Intro: “What does a world look like that respects indigenous peoples, that’s working to end racism, colonialism and intersecting oppression on a global scale? A part of that is stopping stereotyping, and Native stereotypes are some of the most pervasive and recognized, but most don’t know their origins or the real harm they do.”

Coming December 2017, “Forget Winnetou! Going Beyond Native Stereotypes in Germany”. Directed & Produced by Red Haircrow, Associate Producer Timo Kiesel. Learn more at https://forgetwinnetou.com/ and http://forgetwinnetou.de/.

 Video Editing:
Red Haircrow

 Video Footage:
Red Haircrow
Timo Kiesel
Mark Williams
Viveka Frost

 Still Photographs:
Jen Osborne
Bernd Sauer-Diete
Viveka Frost
Red Haircrow
Timo Kiesel

 Main Participants:
Kendall Old Elk and family
Stefka Ammon
Johnny Clyde
Johnnie Jae

Music:
“Deep Haze” Kevin MacLeod (incompetech.com)-Licensed under Creative Commons: By Attribution 3.0 License
http://creativecommons.org/licenses/by/3.0/.

Flying With Red Haircrow Productions

 

Another Pop-Up Cinema in #Berlin, #Free Screening & Discussion of “Reel Injun” (2010) on 27 July

I’ll be speaking at the Pop-up Cinema screening of “Reel Injun” on 27 July, with Berlinale NATIVe in association with Humboldt Forum. The event takes place at MACHmit! Kinder Museum at Senefelder 5/6 in Prenzlauer Berg, 10437, Berlin. Please follow BerlinaleNAtive to learn of upcoming events, as several more are planned through the end of summer, with films from around the world.

Topic: “What kind of image do Native Americans have in Westerns, what do the cowboy-and-Indian myths mean for North America, and how did this genre shape the way cinema developed? In the German-speaking world, Karl May’s Wild West fantasies and Pierre Brice, the “French Winnetou”, still influence people’s notions and images of Native Americans in North America. In this second part of its programme, the Pop-Up Cinema invites you to watch two very different films, both of which question the familiar clichés of prairie romanticism.2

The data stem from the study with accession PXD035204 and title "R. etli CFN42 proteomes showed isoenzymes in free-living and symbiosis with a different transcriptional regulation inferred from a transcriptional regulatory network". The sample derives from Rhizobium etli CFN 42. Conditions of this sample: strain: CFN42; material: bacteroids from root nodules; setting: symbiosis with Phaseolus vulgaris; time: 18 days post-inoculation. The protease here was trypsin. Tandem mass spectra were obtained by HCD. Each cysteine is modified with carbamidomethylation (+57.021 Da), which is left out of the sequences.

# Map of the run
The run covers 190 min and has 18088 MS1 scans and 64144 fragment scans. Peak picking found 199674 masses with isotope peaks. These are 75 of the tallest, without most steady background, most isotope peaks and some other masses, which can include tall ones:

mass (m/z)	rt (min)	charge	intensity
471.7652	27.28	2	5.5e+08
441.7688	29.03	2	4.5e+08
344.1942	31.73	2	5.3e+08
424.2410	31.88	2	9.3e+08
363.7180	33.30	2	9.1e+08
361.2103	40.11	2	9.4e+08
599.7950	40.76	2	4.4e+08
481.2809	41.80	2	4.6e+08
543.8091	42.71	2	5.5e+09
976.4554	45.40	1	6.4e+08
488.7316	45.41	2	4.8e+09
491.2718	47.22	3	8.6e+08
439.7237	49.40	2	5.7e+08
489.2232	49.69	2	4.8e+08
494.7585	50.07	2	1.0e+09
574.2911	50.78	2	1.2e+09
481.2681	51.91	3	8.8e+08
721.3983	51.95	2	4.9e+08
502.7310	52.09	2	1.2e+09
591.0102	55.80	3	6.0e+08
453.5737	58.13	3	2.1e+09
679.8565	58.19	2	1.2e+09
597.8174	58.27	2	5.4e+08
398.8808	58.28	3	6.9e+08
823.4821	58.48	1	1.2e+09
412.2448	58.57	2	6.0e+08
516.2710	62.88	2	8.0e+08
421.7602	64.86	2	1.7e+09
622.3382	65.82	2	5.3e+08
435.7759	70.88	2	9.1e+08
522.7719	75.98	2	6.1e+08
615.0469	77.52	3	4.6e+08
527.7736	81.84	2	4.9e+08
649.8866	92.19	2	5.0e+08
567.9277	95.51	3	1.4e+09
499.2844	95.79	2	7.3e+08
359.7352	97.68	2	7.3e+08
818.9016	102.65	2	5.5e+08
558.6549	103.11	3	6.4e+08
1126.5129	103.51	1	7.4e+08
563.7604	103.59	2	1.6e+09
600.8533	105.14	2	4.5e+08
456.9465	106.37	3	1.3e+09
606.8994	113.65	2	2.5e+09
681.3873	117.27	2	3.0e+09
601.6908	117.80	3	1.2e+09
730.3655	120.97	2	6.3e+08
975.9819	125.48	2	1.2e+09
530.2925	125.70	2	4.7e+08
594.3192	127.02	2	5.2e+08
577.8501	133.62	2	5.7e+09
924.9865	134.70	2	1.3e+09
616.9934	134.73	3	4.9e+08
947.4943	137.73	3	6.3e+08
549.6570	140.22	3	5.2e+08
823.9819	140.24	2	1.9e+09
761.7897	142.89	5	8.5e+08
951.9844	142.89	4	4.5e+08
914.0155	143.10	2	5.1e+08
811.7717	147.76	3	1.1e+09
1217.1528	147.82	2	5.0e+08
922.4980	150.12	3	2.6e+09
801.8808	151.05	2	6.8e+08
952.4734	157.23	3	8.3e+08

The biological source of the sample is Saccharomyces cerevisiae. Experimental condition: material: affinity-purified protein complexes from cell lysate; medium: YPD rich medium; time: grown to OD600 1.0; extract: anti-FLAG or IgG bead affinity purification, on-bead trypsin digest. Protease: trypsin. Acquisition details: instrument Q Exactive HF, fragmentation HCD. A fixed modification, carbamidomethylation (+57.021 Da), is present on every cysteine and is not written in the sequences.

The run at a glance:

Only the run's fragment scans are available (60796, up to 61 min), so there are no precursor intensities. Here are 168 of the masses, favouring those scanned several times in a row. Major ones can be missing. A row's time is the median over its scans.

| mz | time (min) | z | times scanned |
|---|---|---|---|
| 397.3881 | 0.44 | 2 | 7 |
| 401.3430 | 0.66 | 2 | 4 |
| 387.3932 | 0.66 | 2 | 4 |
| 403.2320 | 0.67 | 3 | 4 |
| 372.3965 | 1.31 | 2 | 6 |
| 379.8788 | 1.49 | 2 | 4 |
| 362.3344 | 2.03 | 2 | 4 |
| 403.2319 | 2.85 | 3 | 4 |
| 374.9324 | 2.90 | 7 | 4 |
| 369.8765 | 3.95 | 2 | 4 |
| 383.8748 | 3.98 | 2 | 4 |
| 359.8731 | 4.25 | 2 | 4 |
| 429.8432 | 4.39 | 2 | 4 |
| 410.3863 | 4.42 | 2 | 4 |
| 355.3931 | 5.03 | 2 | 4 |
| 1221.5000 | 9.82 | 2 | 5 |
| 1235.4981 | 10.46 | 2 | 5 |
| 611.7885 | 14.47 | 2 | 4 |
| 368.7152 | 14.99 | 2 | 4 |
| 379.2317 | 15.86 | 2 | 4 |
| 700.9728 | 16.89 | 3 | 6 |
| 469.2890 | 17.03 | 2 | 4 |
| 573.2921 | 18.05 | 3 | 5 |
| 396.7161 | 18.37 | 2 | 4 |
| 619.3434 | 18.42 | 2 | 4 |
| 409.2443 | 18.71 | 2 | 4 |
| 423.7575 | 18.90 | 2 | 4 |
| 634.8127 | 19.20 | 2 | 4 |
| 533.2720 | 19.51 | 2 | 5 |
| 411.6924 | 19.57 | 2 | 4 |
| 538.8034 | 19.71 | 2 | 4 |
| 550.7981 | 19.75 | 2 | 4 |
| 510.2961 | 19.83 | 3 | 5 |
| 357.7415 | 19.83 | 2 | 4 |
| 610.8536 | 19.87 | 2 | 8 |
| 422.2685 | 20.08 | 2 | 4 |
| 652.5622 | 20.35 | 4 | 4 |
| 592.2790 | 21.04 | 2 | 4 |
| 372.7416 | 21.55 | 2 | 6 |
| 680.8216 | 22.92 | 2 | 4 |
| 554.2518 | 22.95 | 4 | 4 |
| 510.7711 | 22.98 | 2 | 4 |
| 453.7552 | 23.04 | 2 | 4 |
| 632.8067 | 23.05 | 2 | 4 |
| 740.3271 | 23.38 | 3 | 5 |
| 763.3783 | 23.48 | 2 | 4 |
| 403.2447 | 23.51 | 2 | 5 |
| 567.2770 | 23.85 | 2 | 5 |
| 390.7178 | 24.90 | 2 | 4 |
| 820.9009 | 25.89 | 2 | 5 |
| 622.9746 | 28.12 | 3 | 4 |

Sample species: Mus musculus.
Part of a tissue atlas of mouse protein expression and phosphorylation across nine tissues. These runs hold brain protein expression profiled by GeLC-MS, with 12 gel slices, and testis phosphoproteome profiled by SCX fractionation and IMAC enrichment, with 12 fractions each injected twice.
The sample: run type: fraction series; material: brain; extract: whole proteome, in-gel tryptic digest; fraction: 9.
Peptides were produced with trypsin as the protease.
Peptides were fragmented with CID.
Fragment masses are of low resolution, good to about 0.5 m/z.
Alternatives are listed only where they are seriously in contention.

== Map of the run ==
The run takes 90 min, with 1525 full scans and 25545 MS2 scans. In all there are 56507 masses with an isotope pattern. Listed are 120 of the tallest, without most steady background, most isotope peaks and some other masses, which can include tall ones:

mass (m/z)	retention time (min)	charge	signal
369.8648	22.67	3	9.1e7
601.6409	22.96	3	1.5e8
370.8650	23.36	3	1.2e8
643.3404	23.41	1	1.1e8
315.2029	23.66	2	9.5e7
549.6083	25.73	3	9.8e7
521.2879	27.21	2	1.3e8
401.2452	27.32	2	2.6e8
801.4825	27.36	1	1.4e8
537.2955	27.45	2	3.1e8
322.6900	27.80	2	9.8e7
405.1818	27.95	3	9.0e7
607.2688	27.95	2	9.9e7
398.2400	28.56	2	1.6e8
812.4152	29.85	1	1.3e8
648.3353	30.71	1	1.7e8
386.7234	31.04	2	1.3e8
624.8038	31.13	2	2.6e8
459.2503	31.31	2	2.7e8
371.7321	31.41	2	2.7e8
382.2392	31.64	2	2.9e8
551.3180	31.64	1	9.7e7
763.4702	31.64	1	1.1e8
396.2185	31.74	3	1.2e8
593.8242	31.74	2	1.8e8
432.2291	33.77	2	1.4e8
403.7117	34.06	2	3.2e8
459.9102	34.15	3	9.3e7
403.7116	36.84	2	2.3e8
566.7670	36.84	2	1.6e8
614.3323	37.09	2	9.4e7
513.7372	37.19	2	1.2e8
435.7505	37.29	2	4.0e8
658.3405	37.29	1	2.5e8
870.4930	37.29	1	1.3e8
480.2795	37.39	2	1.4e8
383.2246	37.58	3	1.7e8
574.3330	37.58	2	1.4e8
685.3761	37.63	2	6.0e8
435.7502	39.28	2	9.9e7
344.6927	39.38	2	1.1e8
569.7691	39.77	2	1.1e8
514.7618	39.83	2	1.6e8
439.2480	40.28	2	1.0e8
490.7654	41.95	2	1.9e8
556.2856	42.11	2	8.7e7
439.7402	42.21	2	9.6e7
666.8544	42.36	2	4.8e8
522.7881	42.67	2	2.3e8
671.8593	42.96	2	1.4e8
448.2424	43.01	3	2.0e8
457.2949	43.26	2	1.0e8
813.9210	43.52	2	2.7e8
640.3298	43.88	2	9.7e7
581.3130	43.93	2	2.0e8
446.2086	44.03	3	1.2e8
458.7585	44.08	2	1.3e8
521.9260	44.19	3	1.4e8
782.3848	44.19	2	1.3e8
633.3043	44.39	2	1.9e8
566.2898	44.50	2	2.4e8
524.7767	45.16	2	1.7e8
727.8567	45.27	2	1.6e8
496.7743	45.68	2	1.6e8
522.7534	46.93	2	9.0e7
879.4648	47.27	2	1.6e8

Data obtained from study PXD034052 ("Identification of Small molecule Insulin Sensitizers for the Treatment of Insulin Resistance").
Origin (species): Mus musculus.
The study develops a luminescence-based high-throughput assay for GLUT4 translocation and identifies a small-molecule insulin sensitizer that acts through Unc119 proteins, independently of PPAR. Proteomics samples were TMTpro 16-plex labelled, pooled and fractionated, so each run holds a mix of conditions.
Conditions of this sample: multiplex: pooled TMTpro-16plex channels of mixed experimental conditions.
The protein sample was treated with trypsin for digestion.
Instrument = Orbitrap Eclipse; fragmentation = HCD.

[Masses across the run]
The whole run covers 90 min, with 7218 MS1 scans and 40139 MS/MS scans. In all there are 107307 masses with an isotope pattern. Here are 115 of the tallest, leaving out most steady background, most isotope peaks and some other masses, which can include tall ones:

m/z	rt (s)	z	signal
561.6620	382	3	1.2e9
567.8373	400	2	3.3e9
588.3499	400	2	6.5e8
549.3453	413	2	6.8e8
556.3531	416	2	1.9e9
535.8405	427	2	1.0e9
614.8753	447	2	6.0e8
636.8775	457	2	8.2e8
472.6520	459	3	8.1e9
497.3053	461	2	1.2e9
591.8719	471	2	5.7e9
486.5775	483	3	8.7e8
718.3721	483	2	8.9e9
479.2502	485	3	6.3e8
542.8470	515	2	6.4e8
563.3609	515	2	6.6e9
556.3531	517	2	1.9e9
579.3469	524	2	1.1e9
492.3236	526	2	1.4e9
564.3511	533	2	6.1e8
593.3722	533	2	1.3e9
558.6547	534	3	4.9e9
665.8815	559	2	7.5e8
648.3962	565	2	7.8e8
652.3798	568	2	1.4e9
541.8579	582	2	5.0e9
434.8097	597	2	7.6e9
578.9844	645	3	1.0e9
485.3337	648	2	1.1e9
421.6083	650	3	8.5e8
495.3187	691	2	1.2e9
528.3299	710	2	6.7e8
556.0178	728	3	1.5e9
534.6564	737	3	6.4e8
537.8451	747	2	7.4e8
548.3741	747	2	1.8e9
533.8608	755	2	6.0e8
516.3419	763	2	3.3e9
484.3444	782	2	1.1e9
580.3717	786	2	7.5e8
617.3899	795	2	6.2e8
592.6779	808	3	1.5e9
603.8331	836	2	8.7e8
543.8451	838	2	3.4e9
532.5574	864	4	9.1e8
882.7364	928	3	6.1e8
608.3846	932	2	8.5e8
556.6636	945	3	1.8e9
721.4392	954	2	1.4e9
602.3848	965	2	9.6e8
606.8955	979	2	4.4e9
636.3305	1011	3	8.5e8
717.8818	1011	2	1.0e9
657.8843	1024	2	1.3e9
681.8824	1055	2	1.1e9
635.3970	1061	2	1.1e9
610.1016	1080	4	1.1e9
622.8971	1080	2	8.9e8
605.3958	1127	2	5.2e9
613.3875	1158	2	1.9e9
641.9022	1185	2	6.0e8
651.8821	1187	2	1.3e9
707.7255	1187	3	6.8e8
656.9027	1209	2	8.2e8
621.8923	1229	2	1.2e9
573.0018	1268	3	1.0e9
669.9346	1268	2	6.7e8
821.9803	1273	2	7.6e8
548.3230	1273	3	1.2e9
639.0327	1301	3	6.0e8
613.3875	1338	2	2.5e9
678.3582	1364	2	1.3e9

DANCE TO MISS CHIEF
D: Kent Monkman, 2010, 5 min, music video
REEL INJUN
D: Neil Diamond, Catherine Bainbridge, Jeremiah Hayes, Canada 2010, 88 min, English with German subtitles
ADMISSION
free
———
“Was ist das Bild der amerikanischen Ureinwohner in Westernfilmen, was bedeuten Cowboy- und Indianermythen für Amerika und wie hat all das die Entwicklung des Kinos beeinflusst? Karl Mays Wildwest-Wunschträume und der „französische Winnetou“ Pierre Brice prägen unsere Vorstellungen und Bilder von Native Americans in Nordamerika bis heute. Das Pop-up Cinema lädt in seinem zweiten Filmblock zu zwei sehr unterschiedlichen Filmen, die beide jedes bekannte Klischee von Prärieromantik hinterfragen.
DANCE TO MISS CHIEF
R: Kent Monkman, 2010, 5 Min, Musikvideo
REEL INJUN
R: Neil Diamond, Catherine Bainbridge, Jeremiah Hayes, Kanada 2010, 88 Min, Englisch mit deutschen Untertiteln
EINTRITT
frei

“Forget Winnetou!” Trailer Selected for Avanca Film Festival Screening

Pleased to announce our Forget Winnetou- A Documentary Film trailer has been selected for screening at Avanca Film Festival, 26-30 July 2017!

To view our first official trailer, you can do so here.

“What does a world that respects Indigenous peoples look like, that’s working towards ending racism, colonialism, and other intersecting oppression on a global scale?” -Andrea Marcos

Most films about Native Americans focus exclusively on Native experience in North America, however stereotypes of the original peoples of Turtle Island have spread around the world even as more Natives are living or working abroad. And Germany has one of the most notorious and beloved, sometimes fiercely defended symbol named “Winnetou”, a stereotypical American Indian created by German author Karl May in the late 19th century.

Decades later, despite its inherent racism and colonial nature, the heavily Eurocentrized fictional native and his pseudo Apache tribe are still recreated in films spreading misinformation to new generations, reinforcing white privileged and supremacist systems and attitudes. Although surely not the intention, it is still culturally abusive practice that deliberately ignore Natives and others who object, and minimizes and/or dismisses multiple research studies on the harm of such behaviors to everyone in society. This must end.

“Just because it’s fiction, doesn’t mean it’s harmless.”

“Reeducating the resistant.”

 Recent promotional interviews: